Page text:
Wednesday, May 17, 2006

Be Careful What You Wish For...

This year, my sister-in-law expressed an interest in riding in the Seattle-to-Portland (STP), a one- or two-day, 206 mile bicycle ride between (obviously) Seattle, Washington and Portland, Oregon. I've done the ride twice now, and last year my wife and my in-laws met me in Portland and we spent the next week vacationing on the Oregon coast.

I didn't want to push her into it, because I know how hard this ride can be, especially as one gets older. The first year I rode it, back in 2004, I hadn't trained at all and decided a couple of days before Why not? Let me tell you; 'why not' is one of those phrases that you pay for later, in spades. It was very tough, physically and especially mentally. There's nothing worse than being totally exhausted with 30 more miles to go, up hills and into headwinds. Last year I did train moderately and had several 50+ mile rides under my belt, and it was still hard. My Polar heart rate monitor showed that I burned over 14,000 calories in the two days; I believe it, because I was down over 2 lbs after a couple of days of recovery and full hydration. You simply can't eat enough to replace the calories you burn on such a ride.

Nevertheless, my sister-in-law was determined to do it, and so we went bike shopping for her in February, got her outfitted by early March (she picked up a Specialized Roubaix Elite), and we've been going on training rides since mid-March. All of this bicycling piqued my wife's interest in bikes again; we used to ride years ago before we got married but both quit for a while due to computer industry-related health issues (carpal tunnel syndrome) that made cycling too uncomfortable.

My solution to the discomfort problems was to go 'bent. I purchased my first recumbent, a Vision R32, back in 2003, and a year later bought my current bike, a Rans V-Rex. These short-wheelbase (SWB) bikes are very agile and fast, but also are different enough from a regular diamond-frame "wedgie" bike that there is a learning curve. Plus, unlike a regular bike, you cannot stand while climbing, meaning you have to spin, spin, spin! up hills.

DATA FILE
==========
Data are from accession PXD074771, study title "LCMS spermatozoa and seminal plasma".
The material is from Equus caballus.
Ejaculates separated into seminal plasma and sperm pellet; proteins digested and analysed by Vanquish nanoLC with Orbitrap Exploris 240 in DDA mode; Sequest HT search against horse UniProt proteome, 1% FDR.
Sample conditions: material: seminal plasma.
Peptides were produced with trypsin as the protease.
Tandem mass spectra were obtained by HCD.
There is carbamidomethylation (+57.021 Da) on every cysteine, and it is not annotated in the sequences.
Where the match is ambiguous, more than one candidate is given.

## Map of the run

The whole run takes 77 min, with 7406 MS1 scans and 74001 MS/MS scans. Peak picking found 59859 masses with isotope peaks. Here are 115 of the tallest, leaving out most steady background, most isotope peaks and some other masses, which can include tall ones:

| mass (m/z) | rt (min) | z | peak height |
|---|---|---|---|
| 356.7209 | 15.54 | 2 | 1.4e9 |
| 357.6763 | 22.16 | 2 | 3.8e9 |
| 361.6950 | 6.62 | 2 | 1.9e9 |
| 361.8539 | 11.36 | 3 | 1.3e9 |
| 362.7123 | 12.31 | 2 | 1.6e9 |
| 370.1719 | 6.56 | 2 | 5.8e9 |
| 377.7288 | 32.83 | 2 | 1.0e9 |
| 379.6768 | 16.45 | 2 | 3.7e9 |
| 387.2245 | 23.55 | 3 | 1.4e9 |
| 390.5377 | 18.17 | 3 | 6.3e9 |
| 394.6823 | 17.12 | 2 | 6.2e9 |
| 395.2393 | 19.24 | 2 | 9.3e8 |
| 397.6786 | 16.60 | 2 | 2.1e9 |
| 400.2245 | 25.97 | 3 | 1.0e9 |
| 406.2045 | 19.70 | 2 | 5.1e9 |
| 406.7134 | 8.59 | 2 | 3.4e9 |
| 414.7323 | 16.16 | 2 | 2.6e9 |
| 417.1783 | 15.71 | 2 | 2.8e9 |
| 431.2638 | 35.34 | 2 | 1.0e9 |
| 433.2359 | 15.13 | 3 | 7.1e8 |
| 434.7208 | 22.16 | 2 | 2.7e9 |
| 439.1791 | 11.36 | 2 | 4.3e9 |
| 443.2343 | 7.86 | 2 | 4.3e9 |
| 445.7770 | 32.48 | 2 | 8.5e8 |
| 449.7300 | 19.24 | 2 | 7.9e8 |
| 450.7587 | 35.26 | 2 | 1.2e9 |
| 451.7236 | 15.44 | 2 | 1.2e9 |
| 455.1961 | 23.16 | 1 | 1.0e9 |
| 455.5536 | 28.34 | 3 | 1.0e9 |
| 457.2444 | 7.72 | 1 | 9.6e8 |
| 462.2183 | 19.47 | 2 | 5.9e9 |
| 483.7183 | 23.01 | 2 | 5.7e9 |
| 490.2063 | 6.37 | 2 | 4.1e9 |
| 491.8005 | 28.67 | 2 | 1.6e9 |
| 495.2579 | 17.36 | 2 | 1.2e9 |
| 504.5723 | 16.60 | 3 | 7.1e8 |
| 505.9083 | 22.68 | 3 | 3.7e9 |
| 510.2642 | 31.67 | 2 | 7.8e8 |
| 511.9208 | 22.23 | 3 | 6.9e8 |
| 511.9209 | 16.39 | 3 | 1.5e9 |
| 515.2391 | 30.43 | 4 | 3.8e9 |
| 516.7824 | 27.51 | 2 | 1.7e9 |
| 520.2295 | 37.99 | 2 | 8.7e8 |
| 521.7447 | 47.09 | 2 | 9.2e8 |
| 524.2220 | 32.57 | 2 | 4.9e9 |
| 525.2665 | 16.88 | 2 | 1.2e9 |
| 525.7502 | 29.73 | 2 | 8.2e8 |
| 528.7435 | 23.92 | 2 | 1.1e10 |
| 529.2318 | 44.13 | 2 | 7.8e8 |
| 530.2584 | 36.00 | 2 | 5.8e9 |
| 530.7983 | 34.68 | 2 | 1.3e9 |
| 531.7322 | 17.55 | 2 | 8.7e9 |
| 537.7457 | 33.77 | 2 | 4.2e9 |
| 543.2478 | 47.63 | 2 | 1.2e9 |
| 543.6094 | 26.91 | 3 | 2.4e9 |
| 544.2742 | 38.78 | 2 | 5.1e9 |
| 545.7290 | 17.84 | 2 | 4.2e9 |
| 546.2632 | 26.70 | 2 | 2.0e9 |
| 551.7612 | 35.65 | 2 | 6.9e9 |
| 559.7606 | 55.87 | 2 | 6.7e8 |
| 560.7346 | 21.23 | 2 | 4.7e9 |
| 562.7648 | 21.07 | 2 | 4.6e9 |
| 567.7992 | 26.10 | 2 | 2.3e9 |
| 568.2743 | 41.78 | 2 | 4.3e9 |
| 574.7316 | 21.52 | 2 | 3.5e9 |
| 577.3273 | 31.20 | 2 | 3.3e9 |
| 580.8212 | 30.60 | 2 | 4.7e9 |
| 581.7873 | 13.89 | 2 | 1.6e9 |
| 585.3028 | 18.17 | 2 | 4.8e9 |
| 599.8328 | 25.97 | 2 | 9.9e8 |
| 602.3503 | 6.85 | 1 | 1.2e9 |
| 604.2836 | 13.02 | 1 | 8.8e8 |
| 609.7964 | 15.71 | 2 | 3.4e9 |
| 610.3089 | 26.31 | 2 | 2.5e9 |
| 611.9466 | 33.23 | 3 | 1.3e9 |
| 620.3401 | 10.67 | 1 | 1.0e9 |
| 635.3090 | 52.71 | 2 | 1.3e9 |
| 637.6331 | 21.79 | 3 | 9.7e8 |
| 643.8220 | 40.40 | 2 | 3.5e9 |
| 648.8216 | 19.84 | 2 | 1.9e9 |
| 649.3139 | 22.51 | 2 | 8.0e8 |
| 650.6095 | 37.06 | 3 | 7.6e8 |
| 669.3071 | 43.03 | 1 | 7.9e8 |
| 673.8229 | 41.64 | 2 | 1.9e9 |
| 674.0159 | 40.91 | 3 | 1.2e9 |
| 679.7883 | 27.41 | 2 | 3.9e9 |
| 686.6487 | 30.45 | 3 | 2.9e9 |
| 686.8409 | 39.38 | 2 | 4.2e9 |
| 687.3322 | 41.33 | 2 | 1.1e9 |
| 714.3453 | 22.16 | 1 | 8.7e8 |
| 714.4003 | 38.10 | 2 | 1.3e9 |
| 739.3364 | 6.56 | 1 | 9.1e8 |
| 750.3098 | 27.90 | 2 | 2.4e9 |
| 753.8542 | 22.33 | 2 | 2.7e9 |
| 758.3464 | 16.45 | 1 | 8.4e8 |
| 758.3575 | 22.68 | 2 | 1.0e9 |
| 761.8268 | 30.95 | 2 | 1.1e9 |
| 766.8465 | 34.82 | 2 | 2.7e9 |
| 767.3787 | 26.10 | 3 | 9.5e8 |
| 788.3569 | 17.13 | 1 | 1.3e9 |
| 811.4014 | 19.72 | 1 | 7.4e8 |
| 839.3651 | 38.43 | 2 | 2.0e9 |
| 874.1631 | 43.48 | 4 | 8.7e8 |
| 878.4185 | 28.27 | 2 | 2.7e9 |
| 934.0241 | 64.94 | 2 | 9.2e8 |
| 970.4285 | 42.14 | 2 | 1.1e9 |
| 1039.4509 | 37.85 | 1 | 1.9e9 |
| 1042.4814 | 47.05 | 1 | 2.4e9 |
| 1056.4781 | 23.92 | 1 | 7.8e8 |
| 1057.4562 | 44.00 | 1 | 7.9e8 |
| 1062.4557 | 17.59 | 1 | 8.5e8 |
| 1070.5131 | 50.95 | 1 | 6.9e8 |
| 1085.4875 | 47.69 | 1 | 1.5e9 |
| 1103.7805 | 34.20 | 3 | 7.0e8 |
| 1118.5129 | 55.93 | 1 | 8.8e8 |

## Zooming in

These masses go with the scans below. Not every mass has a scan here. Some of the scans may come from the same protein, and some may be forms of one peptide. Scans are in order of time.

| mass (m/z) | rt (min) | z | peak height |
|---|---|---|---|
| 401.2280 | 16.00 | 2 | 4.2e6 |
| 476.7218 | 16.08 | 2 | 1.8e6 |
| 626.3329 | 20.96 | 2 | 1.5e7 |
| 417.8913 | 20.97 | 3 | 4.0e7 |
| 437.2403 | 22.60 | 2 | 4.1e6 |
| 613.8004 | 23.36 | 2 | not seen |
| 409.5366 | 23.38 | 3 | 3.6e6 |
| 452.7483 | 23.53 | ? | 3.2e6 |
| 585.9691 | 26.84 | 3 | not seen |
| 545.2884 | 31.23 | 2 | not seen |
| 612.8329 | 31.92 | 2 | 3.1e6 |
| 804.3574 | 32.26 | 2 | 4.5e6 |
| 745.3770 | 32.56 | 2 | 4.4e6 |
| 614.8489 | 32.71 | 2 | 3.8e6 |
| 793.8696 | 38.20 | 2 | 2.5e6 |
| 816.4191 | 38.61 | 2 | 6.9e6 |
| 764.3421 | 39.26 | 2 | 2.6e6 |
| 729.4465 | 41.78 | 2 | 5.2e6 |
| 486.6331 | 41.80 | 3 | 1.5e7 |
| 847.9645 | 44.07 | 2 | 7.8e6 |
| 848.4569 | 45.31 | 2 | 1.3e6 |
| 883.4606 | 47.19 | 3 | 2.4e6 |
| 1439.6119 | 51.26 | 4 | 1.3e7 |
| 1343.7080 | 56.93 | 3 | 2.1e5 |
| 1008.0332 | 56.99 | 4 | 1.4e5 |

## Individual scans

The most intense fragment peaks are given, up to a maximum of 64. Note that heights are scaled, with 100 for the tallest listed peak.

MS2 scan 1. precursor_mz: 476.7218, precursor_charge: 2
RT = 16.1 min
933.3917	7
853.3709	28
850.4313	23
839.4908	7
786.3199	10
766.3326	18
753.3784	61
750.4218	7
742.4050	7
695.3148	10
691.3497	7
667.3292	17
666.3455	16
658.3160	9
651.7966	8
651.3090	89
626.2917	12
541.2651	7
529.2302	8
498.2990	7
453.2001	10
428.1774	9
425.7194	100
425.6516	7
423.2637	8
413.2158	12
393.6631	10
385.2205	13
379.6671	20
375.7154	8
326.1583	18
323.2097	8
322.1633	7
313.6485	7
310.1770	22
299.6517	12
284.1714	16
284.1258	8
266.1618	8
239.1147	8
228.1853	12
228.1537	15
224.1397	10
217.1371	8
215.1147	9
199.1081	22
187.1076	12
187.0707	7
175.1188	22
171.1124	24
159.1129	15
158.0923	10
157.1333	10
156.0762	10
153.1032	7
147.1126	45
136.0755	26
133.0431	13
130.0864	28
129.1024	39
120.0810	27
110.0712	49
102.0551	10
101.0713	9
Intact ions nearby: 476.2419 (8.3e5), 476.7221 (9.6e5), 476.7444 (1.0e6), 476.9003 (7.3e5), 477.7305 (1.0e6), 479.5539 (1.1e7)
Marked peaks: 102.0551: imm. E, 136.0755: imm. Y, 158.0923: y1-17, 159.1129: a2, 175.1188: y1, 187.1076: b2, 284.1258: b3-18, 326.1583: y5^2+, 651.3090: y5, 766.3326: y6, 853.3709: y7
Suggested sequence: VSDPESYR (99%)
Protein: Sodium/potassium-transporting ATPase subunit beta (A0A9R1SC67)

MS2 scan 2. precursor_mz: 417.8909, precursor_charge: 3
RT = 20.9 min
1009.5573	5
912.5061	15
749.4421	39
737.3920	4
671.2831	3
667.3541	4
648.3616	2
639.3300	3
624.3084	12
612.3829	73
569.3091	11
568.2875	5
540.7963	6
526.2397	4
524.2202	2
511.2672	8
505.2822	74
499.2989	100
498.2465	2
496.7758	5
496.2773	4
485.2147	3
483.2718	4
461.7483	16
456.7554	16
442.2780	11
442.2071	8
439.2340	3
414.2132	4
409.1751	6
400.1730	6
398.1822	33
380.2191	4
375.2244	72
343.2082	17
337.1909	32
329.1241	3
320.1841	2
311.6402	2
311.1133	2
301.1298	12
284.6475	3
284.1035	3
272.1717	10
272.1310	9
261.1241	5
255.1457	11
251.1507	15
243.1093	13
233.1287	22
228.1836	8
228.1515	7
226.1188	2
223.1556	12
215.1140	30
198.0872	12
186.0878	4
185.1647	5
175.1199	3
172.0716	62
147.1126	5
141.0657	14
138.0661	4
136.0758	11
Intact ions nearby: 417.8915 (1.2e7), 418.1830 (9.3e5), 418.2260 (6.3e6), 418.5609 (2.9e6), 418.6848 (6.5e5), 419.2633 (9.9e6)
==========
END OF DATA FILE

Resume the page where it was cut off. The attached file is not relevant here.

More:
To make a long story short(er), my wife saw how much fun we were having and wanted in on it. No problem I thought, and I went out and bought her some 1.5" slick tires for her mountain bike. They worked great, but the comfort issue was still there; she found cycling for more than 30 minutes uncomfortable and had the wrist and shoulder problems the next day that had caused her to quit years ago. What she needed was a new bike. So we went bike shopping.

She rode a SWB recumbent (a Bachetta Giro), and although she did well on it (she's very coordinated), it was different enough from a regular bike that she didn't want it. We looked at Rans' new line of crank-forward bikes next... and it was love at first ride. Although we both loved the Fusion, she realized that if she wanted to go for longer rides she needed the most efficient bike in the line, and chose the Zenetik. We've been going on rides for a couple of weeks now, whenever we can get someone to watch our son, and she's very happy with her choice.

Which leads me to the subject of this post: be careful what you ask for. My sister-in-law and I had made plans well in advance to get in a 50 mile ride early on Mother's Day so we could be back in time for the barbeque at their house. Then my wife threw a monkey wrench into our training schedule because she wanted to go on a ride, too, but not a long one. Okay I said, I'll ride on Sunday morning with your sister, and we'll get her to babysit while you and I ride Sunday afternoon.

Of course, things never go as scheduled. We got a late start on Sunday morning; I had to feed Las Tres Primas and fix my riding buddy's bike. A quick, and hard, 50 mile ride (with the last mile and a half being up a very steep hill) brought me home to one frowning spouse. Two granola bars and a bottle of Gatorade later, I threw our bikes in the back of the truck and off we headed for a local rail-trail (the Centennial Trail). A quick 10 miles up from Snohomish, yet another granola bar, and a quick 10 miles back.

By the time we got back I was pretty whupped, as they say where I was raised. Both sisters had no pity, and took great pleasure in teasing me about having to keep up with them. My reply: this isn't quite what I imagined when I fantasized about having two beautiful women arguing over who got to wear me out first.

I'm either going to be very fit, or very dead, in a very short while. As I said, be careful what you wish for....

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